2019, Features, Interviews — March 12, 2019 at 7:00 am

Patrick Robertson of Motor Ace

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“Thirteen years since we’ve been on stage I think if it’s not gonna happen now it’s never gonna happen you know?”

From Release:  It’s 2001, you’re driving home from work, flicking through the radio stations, and Five Star Laundry by Motor Ace is being played on triple j, Triple M and a bunch of other stations in between.  Then, as you walk in the door, the television is blaring and it’s Motor Ace again, with their iconic track ‘Death Defy’ reaching an even wider audience as the theme song for the beloved Australian television series The Secret Life Of Us.  And you probably caught them performing at the ARIAS and across all the various shows on TV at that time too, that was what it was like during the peak of Motor Ace – absolute saturation, and even then people couldn’t get enough.  Fast forward almost two decades and Motor Ace’s hoards of fans no longer have to wait for that highly anticipated reunion, because in March and April of 2019, the band we all love will embark on a national tour to celebrate the 20 year anniversary of the band’s inception, kicking off in Adelaide at The Gov on March 29, then moving through Perth, Sydney, Brisbane and finishing up in Melbourne at the renowned venue 170 Russell on April 12.

In Melbourne, we gave Pat a call to talk about the return of Motor Ace to the stage in celebration of their twentieth anniversary, what we can expect, hesitations, looking back at ‘Five Star Laundry’, new music? Plus more…

It’s about time! Did you miss it?
Um… Yeah look I don’t know… we were pretty flat chat for seven years touring pretty relentlessly so I felt we kind of got a lot of that out of our system to be honest, I guess I do miss it, I don’t miss six gig a week tours but I think the tour we’re doing this time around, five shows in three weeks *laughs* is pretty doable so I’m kind of looking forward to that. I do miss playing guitar, loud guitars on stage and I guess by the end of Motor Ace I’d kind of lost a little bit of the love affair with the guitar but I’m a little bit back into it so it’s good timing in that respect.

Why was now the right time for Motor Ace to emerge and grace us with their presence once again?
I don’t know, I guess we sort of very briefly touched on it over the years when we had our Christmas catch up or whatever with the guys we’d talk about it but it just didn’t seem the right time five or six years ago. I don’t know, I think a combination of things, I started playing music again in the last three years like doing some live shows again with a new band with Damo the drummer and just sort of realising that was possible and I was actually enjoying it again was part of that, and also the record label released our first album on vinyl and a few of those things kind of came together, and it happened to be twenty years since we formed so it was just like maybe this, not the last time but certainly time where we can still play a reasonable show without being too old and decrepit.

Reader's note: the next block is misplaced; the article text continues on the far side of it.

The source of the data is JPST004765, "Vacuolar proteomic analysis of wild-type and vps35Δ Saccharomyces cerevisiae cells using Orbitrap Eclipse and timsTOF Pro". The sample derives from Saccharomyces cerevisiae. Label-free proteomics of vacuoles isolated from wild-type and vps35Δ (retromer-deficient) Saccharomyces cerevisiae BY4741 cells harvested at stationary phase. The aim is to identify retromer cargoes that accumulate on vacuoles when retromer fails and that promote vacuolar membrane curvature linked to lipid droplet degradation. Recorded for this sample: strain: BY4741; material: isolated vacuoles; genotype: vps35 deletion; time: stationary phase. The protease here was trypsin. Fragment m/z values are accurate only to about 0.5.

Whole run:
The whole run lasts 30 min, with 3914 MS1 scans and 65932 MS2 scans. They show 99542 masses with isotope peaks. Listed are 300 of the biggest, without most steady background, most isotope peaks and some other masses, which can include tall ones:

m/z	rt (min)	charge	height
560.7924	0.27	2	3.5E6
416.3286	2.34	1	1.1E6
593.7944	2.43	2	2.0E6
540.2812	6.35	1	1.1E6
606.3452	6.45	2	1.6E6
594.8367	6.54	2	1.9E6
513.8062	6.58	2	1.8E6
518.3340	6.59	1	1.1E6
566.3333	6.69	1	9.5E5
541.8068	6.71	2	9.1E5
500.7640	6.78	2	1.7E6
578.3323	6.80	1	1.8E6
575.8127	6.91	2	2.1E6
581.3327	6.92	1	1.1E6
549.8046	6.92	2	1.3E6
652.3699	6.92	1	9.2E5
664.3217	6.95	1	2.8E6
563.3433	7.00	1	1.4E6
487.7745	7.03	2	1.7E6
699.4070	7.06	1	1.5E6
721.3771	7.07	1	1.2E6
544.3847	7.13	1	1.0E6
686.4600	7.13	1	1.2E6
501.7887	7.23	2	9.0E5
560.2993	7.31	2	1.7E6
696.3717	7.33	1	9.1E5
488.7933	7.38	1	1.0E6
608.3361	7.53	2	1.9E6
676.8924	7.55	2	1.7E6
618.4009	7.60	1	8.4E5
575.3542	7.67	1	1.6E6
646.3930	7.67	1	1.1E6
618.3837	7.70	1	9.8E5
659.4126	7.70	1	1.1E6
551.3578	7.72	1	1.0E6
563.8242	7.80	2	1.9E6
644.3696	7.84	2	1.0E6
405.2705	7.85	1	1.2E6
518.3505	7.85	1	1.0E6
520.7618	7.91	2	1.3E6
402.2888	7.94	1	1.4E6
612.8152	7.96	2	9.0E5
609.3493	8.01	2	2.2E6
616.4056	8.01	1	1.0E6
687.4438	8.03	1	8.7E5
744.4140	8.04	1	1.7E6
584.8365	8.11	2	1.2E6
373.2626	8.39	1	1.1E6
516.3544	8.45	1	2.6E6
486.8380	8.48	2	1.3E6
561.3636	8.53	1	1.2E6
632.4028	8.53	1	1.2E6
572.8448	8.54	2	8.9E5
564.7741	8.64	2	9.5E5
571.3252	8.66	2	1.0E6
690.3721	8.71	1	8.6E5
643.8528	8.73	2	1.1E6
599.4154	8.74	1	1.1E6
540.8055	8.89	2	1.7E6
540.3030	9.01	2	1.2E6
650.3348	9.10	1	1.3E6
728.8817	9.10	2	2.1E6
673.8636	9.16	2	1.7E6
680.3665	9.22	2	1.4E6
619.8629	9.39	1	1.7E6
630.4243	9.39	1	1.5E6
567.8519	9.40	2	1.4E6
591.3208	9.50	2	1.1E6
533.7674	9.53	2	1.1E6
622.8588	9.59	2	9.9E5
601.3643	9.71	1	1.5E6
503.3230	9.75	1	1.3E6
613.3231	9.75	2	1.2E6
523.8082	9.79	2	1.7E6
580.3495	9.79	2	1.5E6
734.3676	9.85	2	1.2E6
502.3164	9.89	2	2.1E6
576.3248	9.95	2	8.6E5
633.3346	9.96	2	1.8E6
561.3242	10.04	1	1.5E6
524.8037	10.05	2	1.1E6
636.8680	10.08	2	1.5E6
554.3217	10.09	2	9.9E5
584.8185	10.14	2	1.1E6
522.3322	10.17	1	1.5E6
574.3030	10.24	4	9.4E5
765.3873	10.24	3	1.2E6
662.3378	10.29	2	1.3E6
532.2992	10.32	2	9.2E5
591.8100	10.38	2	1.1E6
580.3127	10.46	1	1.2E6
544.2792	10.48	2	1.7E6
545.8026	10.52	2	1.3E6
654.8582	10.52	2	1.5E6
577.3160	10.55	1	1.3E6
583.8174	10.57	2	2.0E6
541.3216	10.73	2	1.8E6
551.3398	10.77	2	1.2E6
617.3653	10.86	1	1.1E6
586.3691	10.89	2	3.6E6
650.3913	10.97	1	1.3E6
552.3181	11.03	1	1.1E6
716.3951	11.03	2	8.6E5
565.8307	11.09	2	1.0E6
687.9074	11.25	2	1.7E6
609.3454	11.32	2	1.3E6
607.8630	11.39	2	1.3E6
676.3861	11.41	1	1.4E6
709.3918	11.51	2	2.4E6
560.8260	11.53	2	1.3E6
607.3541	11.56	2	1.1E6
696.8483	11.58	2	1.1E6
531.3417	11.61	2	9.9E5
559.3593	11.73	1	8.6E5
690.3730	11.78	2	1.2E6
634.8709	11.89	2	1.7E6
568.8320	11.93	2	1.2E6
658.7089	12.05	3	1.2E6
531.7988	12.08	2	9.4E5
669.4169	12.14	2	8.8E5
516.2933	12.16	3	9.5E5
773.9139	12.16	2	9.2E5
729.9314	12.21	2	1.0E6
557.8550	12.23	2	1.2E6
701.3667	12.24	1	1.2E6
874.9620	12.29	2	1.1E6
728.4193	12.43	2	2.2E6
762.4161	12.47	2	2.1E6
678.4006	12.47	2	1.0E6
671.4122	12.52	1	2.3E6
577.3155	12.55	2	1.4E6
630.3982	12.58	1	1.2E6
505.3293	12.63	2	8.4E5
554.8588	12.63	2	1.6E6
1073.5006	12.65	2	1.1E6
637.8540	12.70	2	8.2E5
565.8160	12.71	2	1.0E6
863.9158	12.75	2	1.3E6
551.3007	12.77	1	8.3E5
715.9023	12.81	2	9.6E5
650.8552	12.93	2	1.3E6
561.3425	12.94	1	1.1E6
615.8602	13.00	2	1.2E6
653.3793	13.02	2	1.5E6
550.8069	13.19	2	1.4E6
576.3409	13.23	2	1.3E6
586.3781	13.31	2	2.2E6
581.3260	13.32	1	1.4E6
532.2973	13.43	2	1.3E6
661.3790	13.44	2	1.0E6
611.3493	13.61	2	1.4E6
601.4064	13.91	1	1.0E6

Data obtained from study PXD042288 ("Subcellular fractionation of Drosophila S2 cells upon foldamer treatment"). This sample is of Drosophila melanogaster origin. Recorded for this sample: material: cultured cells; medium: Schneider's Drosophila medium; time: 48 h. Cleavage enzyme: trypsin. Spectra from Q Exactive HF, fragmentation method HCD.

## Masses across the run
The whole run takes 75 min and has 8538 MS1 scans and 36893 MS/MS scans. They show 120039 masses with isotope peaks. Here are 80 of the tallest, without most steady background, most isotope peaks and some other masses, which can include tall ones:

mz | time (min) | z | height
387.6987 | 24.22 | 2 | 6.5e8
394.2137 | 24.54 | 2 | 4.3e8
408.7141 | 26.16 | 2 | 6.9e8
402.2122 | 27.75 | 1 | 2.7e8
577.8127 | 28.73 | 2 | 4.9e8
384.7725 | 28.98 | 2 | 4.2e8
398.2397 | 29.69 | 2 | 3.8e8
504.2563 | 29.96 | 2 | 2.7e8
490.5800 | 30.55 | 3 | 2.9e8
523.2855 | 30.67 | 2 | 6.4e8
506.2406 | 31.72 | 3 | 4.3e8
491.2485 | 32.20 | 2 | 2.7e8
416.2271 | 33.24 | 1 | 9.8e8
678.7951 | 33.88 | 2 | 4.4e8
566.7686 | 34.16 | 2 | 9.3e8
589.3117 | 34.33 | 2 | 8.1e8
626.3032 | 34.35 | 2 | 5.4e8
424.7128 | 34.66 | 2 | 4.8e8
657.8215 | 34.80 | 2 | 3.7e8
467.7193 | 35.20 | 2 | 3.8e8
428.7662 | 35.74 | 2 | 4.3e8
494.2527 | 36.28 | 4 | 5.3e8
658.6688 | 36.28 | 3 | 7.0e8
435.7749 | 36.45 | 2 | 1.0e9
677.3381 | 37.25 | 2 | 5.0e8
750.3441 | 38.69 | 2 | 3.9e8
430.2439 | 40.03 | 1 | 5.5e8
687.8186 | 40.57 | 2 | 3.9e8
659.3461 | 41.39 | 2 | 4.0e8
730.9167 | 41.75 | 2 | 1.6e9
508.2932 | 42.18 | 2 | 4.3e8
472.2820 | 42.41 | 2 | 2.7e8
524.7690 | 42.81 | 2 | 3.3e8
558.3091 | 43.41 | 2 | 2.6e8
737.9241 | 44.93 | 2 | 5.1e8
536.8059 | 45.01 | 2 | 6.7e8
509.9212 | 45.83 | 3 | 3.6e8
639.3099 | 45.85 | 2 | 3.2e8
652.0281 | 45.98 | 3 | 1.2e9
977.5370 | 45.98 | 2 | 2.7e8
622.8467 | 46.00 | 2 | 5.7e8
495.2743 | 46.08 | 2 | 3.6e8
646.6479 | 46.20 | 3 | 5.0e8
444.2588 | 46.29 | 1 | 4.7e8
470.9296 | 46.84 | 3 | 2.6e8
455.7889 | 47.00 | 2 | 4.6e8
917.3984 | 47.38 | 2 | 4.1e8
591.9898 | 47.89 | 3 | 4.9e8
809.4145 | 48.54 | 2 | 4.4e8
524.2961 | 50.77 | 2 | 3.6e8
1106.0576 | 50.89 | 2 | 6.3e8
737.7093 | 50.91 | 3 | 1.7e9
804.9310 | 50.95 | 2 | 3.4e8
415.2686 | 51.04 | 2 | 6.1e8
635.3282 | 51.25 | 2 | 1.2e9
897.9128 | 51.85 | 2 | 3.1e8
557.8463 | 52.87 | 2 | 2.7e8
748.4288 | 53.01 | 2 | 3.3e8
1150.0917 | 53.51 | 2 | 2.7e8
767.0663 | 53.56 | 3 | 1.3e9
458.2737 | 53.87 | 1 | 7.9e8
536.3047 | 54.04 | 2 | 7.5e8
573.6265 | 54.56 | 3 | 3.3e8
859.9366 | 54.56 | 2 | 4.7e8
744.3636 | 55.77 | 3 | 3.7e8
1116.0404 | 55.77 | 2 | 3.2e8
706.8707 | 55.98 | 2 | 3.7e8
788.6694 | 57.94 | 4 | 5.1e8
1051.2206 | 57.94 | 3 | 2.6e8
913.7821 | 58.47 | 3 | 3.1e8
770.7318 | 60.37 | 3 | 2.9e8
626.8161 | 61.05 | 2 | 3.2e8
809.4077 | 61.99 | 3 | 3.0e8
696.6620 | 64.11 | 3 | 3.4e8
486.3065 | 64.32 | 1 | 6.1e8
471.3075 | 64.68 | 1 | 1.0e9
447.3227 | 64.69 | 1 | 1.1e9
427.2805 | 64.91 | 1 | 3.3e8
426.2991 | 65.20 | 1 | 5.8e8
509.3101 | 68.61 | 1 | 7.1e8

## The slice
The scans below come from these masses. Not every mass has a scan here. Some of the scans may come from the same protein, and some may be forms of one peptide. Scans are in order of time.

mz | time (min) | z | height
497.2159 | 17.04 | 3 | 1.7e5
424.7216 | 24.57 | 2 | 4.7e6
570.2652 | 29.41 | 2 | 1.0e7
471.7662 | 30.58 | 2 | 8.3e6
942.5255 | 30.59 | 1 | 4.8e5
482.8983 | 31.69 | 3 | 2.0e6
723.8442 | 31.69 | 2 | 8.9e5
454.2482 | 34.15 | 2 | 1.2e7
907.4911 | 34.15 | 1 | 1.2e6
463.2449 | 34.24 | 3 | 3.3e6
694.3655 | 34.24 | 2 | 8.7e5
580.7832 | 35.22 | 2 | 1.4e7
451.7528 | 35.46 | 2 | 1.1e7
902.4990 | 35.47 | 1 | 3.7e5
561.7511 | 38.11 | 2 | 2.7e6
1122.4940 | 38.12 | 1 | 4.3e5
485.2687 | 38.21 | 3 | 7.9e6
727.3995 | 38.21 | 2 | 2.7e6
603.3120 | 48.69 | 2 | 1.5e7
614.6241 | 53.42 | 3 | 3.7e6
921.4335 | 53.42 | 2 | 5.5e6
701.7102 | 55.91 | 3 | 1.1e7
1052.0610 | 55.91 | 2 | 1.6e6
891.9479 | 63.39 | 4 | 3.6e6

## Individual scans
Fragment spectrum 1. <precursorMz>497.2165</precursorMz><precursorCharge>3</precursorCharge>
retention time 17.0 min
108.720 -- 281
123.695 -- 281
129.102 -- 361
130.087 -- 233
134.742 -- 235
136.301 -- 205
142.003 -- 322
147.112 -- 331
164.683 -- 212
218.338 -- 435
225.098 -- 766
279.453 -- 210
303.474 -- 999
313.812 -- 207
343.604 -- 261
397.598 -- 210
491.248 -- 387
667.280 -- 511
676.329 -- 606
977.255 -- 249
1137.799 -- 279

Was there any hesitation from anyone in putting this together?
Nah not really, I think the hard part was just aligning everyone’s availability. Everyone’s working and Dave the guitarist flies around oil rigs and stuff so it’s quite hard to get him on schedule, but no I think everyone was keen. Thirteen years since we’ve been on stage I think if it’s not gonna happen now it’s never gonna happen you know? *laughs*

Not getting ahead of anything here but could this reunion be the start of something new?
I don’t think in terms of new material I mean never say never, three or four years ago I dint think we would be doing a Motor Ace tour, so yeah, I’d never rule it out completely but we certainly didn’t get into this with that intention, it wasn’t to write a new record, I’m a slow worker and I obsess over things so I could imagine it would be two years before I’d be happy with anything from new material if we were to do it. It’s just hard we’ve all got lives and a lot of things going on so it’s very hard to find the time.

Are you surprised with the reaction you go when you said you were coming back?
Yeah, yeah I was pleasantly surprised, definitely surprised with ticket sales particularly in Melbourne, I’m happy but a little bit nervous about it all and the time but it seems to be going well so I’m looking forward to these shows.

Have you got any idea how the shows are going to shape up set wise or not sure yet?